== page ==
What You Need To Know
Lilongwe is the largest and capital city of Malawi. The city is located in the central region of Malawi, near the borders with Mozambique and Zambia, and it is an important economic and transportation hub for central Malawi. It is named after the Lilongwe River.
Lilongwe had existed for centuries as a small fishing village on the banks of the Lilongwe River. During British Colonial Rule, the settlement became an administrative centre due to its strategic location. Formally founded in 1906 as a trading post, Lilongwe was officially recognised as a town in 1947. After gaining independence, it increasingly developed into an important trading centre in Malawi’s central region. Its growth was encouraged when the country’s former head of state, Hastings Kamuzu Banda, established it as Malawi’s new capital city in 1975. The last government offices have been relocated to Lilongwe in 2005. The city’s population is increasing rapidly, with an annual growth rate of 4.3.
Population: 1,077,116 (2015)
The Malawian Kwacha is the currency in Malawi (MW, MWI). The symbol for MWK can be written MK. The Malawian Kwacha is divided into 100 tambala.
Lilongwe features a humid subtropical climate that borders on a subtropical highland climate (Köppen: Cwa), with pleasantly warm summers and mild winters. Due to the altitude, temperatures are lower than would be expected for a city located in the tropics. Lilongwe features a short wet season that runs from December to March and a lengthy dry season that covers much of the remainder of the year, particularly June and July which are cooler than the rest of the year. However, the city sees heavy downpours during its rainy season, seeing around 200 millimeters (7.9 in) of rain in a month during the wettest months.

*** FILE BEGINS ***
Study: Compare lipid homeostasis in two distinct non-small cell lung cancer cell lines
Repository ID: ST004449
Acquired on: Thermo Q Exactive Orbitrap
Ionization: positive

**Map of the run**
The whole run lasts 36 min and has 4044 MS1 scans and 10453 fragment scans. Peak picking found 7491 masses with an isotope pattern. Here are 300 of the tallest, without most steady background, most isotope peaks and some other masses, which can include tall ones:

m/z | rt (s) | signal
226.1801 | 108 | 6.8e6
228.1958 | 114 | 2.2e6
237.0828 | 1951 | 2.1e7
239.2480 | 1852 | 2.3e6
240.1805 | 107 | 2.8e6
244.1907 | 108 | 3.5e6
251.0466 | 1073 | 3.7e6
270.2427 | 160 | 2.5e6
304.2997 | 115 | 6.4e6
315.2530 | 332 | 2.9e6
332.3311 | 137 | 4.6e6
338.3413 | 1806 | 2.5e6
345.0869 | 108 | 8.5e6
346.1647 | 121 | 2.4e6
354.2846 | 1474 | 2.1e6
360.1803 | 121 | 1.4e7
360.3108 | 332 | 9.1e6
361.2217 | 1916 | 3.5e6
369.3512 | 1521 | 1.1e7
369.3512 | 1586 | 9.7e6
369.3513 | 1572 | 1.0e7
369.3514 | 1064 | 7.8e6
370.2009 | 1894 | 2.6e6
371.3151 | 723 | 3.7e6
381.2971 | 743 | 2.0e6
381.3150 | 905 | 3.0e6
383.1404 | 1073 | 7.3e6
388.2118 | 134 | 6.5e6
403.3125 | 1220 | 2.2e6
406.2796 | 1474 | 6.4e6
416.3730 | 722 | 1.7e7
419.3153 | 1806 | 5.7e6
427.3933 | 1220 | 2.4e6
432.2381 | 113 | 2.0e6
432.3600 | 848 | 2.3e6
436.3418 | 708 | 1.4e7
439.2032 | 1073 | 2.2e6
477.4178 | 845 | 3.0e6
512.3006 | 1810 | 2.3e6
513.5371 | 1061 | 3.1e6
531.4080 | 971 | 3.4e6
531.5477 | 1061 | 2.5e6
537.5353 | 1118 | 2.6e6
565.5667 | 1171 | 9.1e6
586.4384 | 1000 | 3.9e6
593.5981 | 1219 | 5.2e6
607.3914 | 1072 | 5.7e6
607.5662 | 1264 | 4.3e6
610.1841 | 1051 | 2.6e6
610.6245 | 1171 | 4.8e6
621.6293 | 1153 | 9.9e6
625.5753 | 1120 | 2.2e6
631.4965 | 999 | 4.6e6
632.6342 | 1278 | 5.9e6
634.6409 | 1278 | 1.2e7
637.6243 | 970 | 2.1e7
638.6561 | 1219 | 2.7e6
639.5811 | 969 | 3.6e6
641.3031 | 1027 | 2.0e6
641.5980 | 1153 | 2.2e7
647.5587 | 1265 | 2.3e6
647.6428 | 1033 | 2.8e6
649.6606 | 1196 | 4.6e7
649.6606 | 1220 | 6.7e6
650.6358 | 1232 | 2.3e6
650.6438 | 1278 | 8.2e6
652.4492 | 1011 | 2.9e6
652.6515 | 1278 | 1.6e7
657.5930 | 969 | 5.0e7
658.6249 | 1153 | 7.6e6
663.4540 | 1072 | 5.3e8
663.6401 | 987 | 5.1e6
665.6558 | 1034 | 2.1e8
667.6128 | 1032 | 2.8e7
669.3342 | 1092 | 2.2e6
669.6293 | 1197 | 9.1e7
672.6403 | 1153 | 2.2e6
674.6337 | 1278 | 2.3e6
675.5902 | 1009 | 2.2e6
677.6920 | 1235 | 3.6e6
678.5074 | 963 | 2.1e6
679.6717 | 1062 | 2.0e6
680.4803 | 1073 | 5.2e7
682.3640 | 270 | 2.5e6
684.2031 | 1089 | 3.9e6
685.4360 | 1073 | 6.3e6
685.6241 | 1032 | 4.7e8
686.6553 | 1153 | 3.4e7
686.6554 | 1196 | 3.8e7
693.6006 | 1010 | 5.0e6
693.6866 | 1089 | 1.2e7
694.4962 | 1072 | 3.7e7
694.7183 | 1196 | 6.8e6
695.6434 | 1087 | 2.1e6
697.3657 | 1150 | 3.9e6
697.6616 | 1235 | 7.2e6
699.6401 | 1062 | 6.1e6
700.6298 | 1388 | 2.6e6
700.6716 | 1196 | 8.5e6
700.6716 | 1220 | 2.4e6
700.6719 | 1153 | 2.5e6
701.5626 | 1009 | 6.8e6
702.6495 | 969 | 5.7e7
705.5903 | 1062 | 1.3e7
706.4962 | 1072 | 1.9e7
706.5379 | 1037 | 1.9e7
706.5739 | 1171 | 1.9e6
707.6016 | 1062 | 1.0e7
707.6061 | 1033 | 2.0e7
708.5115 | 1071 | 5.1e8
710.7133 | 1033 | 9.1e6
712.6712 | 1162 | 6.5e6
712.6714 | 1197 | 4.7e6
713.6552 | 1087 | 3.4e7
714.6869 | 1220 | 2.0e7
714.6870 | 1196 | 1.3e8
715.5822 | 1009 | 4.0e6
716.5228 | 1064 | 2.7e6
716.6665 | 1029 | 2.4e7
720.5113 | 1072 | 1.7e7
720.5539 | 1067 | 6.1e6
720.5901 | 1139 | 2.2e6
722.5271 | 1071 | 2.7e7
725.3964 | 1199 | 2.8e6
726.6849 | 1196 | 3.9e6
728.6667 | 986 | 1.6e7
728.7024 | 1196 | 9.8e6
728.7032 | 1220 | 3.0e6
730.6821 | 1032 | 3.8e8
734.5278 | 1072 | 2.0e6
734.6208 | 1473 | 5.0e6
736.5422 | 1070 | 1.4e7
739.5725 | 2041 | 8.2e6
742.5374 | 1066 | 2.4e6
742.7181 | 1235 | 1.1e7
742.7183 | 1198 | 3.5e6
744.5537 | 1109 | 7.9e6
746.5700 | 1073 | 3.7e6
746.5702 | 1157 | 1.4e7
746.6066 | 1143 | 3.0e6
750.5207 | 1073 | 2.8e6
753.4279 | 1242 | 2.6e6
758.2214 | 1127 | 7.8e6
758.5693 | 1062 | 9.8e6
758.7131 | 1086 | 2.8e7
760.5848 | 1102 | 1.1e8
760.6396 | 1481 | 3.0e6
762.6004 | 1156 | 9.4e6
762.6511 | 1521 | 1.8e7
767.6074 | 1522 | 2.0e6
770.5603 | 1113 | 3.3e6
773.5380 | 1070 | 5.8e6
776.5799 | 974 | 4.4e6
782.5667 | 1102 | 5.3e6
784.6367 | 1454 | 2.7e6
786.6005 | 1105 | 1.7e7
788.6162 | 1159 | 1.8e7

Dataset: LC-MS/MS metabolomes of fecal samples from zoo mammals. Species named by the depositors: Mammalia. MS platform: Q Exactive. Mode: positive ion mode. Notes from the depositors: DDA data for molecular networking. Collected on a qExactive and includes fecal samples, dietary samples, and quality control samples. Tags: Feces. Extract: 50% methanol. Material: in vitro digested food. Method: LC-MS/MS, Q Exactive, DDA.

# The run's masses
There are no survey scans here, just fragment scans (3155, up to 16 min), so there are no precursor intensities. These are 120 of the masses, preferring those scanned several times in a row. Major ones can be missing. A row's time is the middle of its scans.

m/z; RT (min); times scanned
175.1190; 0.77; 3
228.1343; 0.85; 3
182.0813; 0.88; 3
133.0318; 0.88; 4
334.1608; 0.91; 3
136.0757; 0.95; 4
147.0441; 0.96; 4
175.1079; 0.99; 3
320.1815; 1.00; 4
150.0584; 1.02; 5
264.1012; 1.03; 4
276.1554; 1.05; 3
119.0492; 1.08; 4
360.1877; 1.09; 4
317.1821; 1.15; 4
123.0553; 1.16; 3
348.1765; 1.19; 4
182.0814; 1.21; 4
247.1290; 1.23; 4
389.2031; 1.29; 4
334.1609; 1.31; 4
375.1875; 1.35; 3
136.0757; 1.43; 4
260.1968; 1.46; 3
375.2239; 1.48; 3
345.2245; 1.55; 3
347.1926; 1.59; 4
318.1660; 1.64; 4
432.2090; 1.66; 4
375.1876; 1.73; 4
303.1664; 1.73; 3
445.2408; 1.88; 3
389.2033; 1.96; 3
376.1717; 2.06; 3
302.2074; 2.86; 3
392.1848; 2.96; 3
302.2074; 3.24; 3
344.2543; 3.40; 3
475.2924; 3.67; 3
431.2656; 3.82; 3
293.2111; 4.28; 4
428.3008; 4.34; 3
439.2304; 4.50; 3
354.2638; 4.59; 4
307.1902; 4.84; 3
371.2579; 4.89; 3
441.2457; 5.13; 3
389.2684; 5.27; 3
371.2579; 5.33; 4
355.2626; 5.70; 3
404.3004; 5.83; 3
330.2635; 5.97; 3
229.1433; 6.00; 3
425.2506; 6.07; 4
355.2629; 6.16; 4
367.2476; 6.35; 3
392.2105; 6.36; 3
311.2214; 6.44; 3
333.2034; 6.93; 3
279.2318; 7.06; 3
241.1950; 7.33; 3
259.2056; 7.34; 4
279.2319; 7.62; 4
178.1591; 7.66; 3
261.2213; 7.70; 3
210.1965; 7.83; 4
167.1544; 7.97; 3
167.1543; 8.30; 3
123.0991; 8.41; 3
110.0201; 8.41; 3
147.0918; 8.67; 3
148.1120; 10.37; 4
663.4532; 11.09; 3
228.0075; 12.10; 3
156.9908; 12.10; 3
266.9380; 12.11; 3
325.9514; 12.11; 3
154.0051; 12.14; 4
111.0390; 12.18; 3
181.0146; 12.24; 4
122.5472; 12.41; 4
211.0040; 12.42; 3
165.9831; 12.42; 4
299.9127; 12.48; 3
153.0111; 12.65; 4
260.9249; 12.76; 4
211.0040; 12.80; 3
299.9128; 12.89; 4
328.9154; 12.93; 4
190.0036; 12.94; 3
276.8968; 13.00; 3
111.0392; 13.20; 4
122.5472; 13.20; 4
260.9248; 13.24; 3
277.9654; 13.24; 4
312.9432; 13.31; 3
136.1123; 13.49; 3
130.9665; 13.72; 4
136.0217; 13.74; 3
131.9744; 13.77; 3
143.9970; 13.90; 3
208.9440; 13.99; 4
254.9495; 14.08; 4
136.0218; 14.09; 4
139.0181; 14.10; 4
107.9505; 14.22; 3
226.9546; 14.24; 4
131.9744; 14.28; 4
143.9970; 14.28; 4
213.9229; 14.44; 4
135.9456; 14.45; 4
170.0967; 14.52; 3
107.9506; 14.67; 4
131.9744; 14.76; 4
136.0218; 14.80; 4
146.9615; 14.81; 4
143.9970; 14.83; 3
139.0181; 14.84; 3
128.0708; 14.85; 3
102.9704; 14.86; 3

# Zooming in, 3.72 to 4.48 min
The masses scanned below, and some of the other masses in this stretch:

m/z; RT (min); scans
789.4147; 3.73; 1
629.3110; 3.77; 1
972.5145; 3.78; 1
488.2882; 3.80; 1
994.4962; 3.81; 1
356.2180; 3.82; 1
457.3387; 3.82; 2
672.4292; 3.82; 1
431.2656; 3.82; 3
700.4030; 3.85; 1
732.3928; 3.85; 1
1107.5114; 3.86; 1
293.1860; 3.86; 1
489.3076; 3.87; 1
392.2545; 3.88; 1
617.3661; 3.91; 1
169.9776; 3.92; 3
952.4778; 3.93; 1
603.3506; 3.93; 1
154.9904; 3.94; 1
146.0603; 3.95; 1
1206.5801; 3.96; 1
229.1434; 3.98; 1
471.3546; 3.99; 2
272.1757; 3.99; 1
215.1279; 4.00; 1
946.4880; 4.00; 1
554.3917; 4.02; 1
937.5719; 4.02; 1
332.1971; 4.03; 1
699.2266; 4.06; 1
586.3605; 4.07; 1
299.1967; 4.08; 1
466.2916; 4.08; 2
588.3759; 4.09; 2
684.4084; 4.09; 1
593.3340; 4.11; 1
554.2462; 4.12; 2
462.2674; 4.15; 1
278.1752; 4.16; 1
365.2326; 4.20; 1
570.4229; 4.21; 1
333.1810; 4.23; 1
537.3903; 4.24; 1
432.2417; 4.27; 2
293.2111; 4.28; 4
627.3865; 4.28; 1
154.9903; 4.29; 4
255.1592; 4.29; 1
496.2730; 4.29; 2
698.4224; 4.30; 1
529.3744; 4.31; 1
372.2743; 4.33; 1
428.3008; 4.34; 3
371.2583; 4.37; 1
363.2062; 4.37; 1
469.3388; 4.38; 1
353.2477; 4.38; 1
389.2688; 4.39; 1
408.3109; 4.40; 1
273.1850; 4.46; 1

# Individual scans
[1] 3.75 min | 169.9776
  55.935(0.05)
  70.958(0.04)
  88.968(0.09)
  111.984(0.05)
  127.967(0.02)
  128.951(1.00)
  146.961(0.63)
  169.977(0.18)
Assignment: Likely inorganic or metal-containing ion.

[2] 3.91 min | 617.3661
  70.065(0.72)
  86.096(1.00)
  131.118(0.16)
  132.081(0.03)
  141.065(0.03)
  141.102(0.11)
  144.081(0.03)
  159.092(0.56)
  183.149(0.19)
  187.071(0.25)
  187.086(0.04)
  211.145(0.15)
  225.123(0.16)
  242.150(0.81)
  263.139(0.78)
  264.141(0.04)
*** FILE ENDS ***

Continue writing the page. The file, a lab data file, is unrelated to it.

While Blantyre is the commercial Capital of Malawi, Lilongwe’s economy is dominated by the government and public institutions. Kanengo District in the north of the city is the main industrial area, where food processing, tobacco storage and sales, maize storage and other light industries take place. Finance, banking, retail trade, construction, transport, public administration, tourism, and tobacco manufacturing are the main economic activities in the city. 76 percent of Lilongwe’s population live in informal settlements, while poverty stands at 25 percent and unemployment at 16 percent. The civil service employs about 27 percent of all formal workers, while 40 percent work in the private sector and 2 percent are self-employed.
The town is very spread out so getting around can be a bit of a chore. You can pick up taxis from the Lilongwe Hotel (in the Old Town) and the Capital Hotel (in the Capital City). If you’re feeling adventurous, you can take a minibus. It’s very cheap, but you will be getting very familiar with your fellow passengers. There are several routes you can take, including one that goes from the large blue bank in the new town and drops you off in the heart of the old town, next to Shoprite supermarket.
There are 38 private and 66 public primary schools with a total of 103,602 pupils as well as 29 secondary schools with 30,795 students in Lilongwe.